Yan Sun I am a full-stack developer. Love coding, learning, and writing.

How to use the keyof operator in TypeScript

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In JavaScript, we often use Object.keys to get a list of property keys. In the TypeScript world, the equivalent concept is the keyof operator. Although they are similar, keyof only works on the type level and returns a literal union type, while Object.keys returns values.

Introduced in TypeScript 2.1, the keyof operator is used so frequently that it has become a building block for advanced typing in TypeScript. In this article, we’re going to examine the keyof operator and how it is commonly used together with other TypeScript features to achieve better type safety across these different sections:

Let’s look at how each one interacts with the keyof operator.

Defining the keyof operator

The TypeScript handbook documentation says:

The keyof operator takes an object type and produces a string or numeric literal union of its keys.

A simple usage is shown below. We apply the keyof operator to the Staff type, and we get a staffKeys type in return, which represents all the property names. The result is a union of string literal types: “name” | “salary“.

type Staff {
 name: string;
 salary: number;
type staffKeys = keyof Staff; // "name" | "salary"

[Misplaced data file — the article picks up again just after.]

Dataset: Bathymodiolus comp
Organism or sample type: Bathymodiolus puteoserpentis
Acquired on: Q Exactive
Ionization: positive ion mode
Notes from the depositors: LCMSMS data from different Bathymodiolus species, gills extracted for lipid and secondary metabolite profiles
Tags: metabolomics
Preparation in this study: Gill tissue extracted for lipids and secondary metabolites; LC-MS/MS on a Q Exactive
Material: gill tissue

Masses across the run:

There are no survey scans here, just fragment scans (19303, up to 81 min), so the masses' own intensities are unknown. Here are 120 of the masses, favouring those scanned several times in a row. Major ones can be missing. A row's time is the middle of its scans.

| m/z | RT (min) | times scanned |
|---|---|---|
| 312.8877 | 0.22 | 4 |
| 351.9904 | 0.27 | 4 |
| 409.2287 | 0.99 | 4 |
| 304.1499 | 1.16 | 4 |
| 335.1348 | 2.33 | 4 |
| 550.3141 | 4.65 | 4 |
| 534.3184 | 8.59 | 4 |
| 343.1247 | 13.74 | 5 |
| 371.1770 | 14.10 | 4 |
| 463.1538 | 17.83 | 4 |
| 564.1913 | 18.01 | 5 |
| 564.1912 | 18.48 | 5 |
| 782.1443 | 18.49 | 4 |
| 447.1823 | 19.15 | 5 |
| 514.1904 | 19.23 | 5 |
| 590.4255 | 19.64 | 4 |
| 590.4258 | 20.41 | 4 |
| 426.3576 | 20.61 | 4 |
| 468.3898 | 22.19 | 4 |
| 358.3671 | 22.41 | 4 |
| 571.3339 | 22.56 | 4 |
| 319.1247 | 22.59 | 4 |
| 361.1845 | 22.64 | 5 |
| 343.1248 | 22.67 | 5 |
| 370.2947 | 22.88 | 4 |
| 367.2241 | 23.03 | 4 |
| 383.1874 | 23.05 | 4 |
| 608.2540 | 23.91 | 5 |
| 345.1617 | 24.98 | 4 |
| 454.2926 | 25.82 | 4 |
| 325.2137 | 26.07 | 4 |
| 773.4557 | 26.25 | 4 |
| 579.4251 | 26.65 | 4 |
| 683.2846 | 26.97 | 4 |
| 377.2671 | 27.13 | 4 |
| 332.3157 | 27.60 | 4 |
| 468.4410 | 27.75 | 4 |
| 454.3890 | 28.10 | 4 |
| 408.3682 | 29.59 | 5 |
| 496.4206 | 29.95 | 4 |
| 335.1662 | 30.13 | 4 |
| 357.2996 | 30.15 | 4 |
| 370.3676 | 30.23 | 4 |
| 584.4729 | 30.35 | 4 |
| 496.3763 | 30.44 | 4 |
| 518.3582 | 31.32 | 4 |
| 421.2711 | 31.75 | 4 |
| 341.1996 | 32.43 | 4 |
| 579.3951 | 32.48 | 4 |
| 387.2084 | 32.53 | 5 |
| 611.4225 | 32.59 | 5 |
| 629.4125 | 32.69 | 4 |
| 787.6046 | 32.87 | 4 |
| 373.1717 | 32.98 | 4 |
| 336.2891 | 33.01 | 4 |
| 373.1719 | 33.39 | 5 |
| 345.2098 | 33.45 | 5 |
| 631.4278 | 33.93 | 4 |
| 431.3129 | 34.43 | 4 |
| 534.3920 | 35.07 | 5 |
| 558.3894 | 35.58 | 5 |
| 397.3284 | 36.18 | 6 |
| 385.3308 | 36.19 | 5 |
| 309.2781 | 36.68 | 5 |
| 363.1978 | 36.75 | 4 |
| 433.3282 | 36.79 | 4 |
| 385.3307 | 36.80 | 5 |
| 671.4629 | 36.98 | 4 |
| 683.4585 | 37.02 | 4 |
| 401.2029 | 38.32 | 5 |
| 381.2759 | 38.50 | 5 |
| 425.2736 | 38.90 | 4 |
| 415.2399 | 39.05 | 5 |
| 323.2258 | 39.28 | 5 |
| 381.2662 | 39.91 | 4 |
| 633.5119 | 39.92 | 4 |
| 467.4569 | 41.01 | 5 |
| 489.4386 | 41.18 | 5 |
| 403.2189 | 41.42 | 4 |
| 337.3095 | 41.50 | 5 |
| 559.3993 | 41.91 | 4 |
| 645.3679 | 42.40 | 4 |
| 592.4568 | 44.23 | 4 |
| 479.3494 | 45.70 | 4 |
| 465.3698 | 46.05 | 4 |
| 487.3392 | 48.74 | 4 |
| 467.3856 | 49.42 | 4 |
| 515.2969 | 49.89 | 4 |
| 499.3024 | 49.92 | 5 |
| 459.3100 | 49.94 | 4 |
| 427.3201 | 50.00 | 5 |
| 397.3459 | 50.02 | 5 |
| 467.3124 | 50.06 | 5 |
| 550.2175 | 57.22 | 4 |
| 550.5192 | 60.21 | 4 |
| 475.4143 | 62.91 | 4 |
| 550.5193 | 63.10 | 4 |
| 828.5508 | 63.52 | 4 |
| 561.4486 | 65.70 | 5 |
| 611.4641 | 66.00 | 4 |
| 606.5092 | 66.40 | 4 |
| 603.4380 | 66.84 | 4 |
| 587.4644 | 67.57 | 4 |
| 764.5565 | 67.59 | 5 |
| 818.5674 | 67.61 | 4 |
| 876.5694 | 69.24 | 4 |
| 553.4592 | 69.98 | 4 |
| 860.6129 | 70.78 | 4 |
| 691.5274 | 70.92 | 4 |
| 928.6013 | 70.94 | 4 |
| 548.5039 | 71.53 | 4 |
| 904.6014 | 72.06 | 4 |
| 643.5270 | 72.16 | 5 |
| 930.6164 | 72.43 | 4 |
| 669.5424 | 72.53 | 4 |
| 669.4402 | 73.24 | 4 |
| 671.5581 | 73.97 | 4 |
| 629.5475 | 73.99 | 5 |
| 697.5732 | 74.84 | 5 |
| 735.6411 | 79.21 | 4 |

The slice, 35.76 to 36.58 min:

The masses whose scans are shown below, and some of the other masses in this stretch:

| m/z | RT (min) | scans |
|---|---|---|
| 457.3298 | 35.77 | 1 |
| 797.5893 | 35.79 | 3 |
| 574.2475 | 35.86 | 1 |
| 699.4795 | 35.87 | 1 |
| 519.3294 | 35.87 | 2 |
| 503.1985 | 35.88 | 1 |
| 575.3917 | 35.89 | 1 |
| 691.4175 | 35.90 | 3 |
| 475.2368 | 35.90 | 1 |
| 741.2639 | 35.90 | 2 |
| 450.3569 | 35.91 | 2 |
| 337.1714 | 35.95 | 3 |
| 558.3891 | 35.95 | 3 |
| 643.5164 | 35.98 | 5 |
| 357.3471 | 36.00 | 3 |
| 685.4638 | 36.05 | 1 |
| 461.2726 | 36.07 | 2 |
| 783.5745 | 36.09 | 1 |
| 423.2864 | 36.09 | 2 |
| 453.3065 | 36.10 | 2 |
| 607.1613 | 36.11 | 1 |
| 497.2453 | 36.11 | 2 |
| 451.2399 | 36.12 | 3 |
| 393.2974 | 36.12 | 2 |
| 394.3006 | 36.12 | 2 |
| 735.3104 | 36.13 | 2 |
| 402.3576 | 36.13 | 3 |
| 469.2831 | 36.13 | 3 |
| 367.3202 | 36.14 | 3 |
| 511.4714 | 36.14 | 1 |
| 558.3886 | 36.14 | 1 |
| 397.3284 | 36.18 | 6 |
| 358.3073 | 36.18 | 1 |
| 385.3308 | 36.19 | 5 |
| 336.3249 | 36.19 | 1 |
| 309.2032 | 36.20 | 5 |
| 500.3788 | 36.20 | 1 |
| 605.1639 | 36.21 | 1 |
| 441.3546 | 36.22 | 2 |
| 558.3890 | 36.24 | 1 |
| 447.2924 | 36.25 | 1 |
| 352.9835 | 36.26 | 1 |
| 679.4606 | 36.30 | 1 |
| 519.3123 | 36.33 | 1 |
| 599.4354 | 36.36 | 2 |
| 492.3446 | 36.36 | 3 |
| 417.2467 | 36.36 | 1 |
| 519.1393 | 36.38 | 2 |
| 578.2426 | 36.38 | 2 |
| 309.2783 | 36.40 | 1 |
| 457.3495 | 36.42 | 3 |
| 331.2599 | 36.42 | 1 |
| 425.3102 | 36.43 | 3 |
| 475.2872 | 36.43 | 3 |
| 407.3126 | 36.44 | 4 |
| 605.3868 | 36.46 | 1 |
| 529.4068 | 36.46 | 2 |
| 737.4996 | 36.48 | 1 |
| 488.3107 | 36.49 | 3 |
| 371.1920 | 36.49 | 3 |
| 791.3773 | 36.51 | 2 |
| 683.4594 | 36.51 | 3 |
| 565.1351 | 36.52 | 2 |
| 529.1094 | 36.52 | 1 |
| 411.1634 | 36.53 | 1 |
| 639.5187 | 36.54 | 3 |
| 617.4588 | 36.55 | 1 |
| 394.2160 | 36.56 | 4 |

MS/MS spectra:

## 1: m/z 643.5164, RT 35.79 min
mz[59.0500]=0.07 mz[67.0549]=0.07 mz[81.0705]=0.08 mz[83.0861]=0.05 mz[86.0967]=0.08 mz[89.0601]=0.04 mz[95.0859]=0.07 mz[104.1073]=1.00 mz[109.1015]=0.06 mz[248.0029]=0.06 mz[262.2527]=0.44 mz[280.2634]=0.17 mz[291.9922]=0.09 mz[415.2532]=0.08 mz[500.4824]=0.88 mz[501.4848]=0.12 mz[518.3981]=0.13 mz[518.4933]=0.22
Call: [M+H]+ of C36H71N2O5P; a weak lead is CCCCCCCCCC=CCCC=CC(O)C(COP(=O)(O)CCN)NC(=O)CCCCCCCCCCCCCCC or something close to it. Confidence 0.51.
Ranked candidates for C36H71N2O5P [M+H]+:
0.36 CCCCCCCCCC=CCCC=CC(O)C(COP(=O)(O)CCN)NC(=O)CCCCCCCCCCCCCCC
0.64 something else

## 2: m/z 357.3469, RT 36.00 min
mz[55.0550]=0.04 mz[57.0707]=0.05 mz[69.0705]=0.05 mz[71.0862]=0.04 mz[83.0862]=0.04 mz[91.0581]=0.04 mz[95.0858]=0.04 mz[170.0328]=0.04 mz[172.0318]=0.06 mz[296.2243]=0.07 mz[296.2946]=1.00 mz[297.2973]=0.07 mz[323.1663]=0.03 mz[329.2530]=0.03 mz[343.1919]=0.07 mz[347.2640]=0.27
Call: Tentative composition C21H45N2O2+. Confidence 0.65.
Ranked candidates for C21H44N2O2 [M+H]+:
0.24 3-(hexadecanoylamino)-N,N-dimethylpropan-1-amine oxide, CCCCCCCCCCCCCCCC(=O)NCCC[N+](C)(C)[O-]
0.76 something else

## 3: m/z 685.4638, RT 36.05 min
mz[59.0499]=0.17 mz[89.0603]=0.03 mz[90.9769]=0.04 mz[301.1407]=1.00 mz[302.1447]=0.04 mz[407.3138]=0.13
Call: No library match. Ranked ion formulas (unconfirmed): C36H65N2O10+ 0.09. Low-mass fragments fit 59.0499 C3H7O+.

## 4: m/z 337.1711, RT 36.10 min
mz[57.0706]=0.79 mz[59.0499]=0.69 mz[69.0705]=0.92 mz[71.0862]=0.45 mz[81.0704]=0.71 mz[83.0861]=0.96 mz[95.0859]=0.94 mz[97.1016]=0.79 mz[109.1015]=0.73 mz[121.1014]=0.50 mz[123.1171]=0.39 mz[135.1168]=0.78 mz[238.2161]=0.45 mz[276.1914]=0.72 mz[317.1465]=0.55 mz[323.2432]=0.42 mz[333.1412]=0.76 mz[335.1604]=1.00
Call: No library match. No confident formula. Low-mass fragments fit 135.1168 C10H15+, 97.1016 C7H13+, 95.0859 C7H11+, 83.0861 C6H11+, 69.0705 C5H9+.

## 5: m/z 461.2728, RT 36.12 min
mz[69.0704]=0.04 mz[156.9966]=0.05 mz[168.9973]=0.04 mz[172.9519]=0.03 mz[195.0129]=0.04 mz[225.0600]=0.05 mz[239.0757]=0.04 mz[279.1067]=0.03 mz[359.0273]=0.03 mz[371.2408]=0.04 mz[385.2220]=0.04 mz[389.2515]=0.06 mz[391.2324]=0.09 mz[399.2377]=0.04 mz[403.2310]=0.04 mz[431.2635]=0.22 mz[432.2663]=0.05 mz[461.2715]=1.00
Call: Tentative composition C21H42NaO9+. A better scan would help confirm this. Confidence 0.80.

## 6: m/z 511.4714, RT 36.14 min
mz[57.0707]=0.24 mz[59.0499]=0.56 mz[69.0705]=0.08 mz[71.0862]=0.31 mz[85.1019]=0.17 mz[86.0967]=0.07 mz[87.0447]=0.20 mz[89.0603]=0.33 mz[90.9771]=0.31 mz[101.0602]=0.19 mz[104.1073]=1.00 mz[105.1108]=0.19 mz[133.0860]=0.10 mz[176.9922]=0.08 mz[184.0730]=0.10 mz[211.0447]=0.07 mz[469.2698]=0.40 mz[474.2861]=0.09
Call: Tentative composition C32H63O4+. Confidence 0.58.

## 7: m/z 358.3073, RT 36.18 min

In the above example, the keyof operator is used for an object type. It can also be used for non-object types, including primitive types. Below are a few examples:

type BooleanKeys = keyof boolean; // "valueOf"

type NumberKeys = keyof number; // "toString" | "valueOf" | "toFixed" | "toExponential" | "toPrecision" | "toLocaleString"

type SymbolKeys = keyof symbol; //typeof Symbol.toPrimitive | typeof 
Symbol.toStringTag | "toString" | "valueOf"

As you can see, it’s less useful when applied to primitive types.

Using keyof with TypeScript generics

The keyof operator can be used to apply constraints in a generic function.

The following function can retrieve the type of an object property using generics, an indexed access type, and the keyof operator.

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function getProperty<t, K extends keyof T>(obj: T, key: K): T[K] {
  return obj[key];

If you are new to TypeScript, this may look a little complex. Let’s break it down:

  • keyof T returns a union of string literal types. The extends keyword is used to apply constraints to K, so that K is one of the string literal types only
  • extends means “is assignable” instead of “inherits”’ K extends keyof T means that any value of type K can be assigned to the string literal union types
  • The indexed access operator obj[key] returns the same type that property has

We can see how the getProperty type is used below:

const developer: Staff = {
  name: 'Tobias',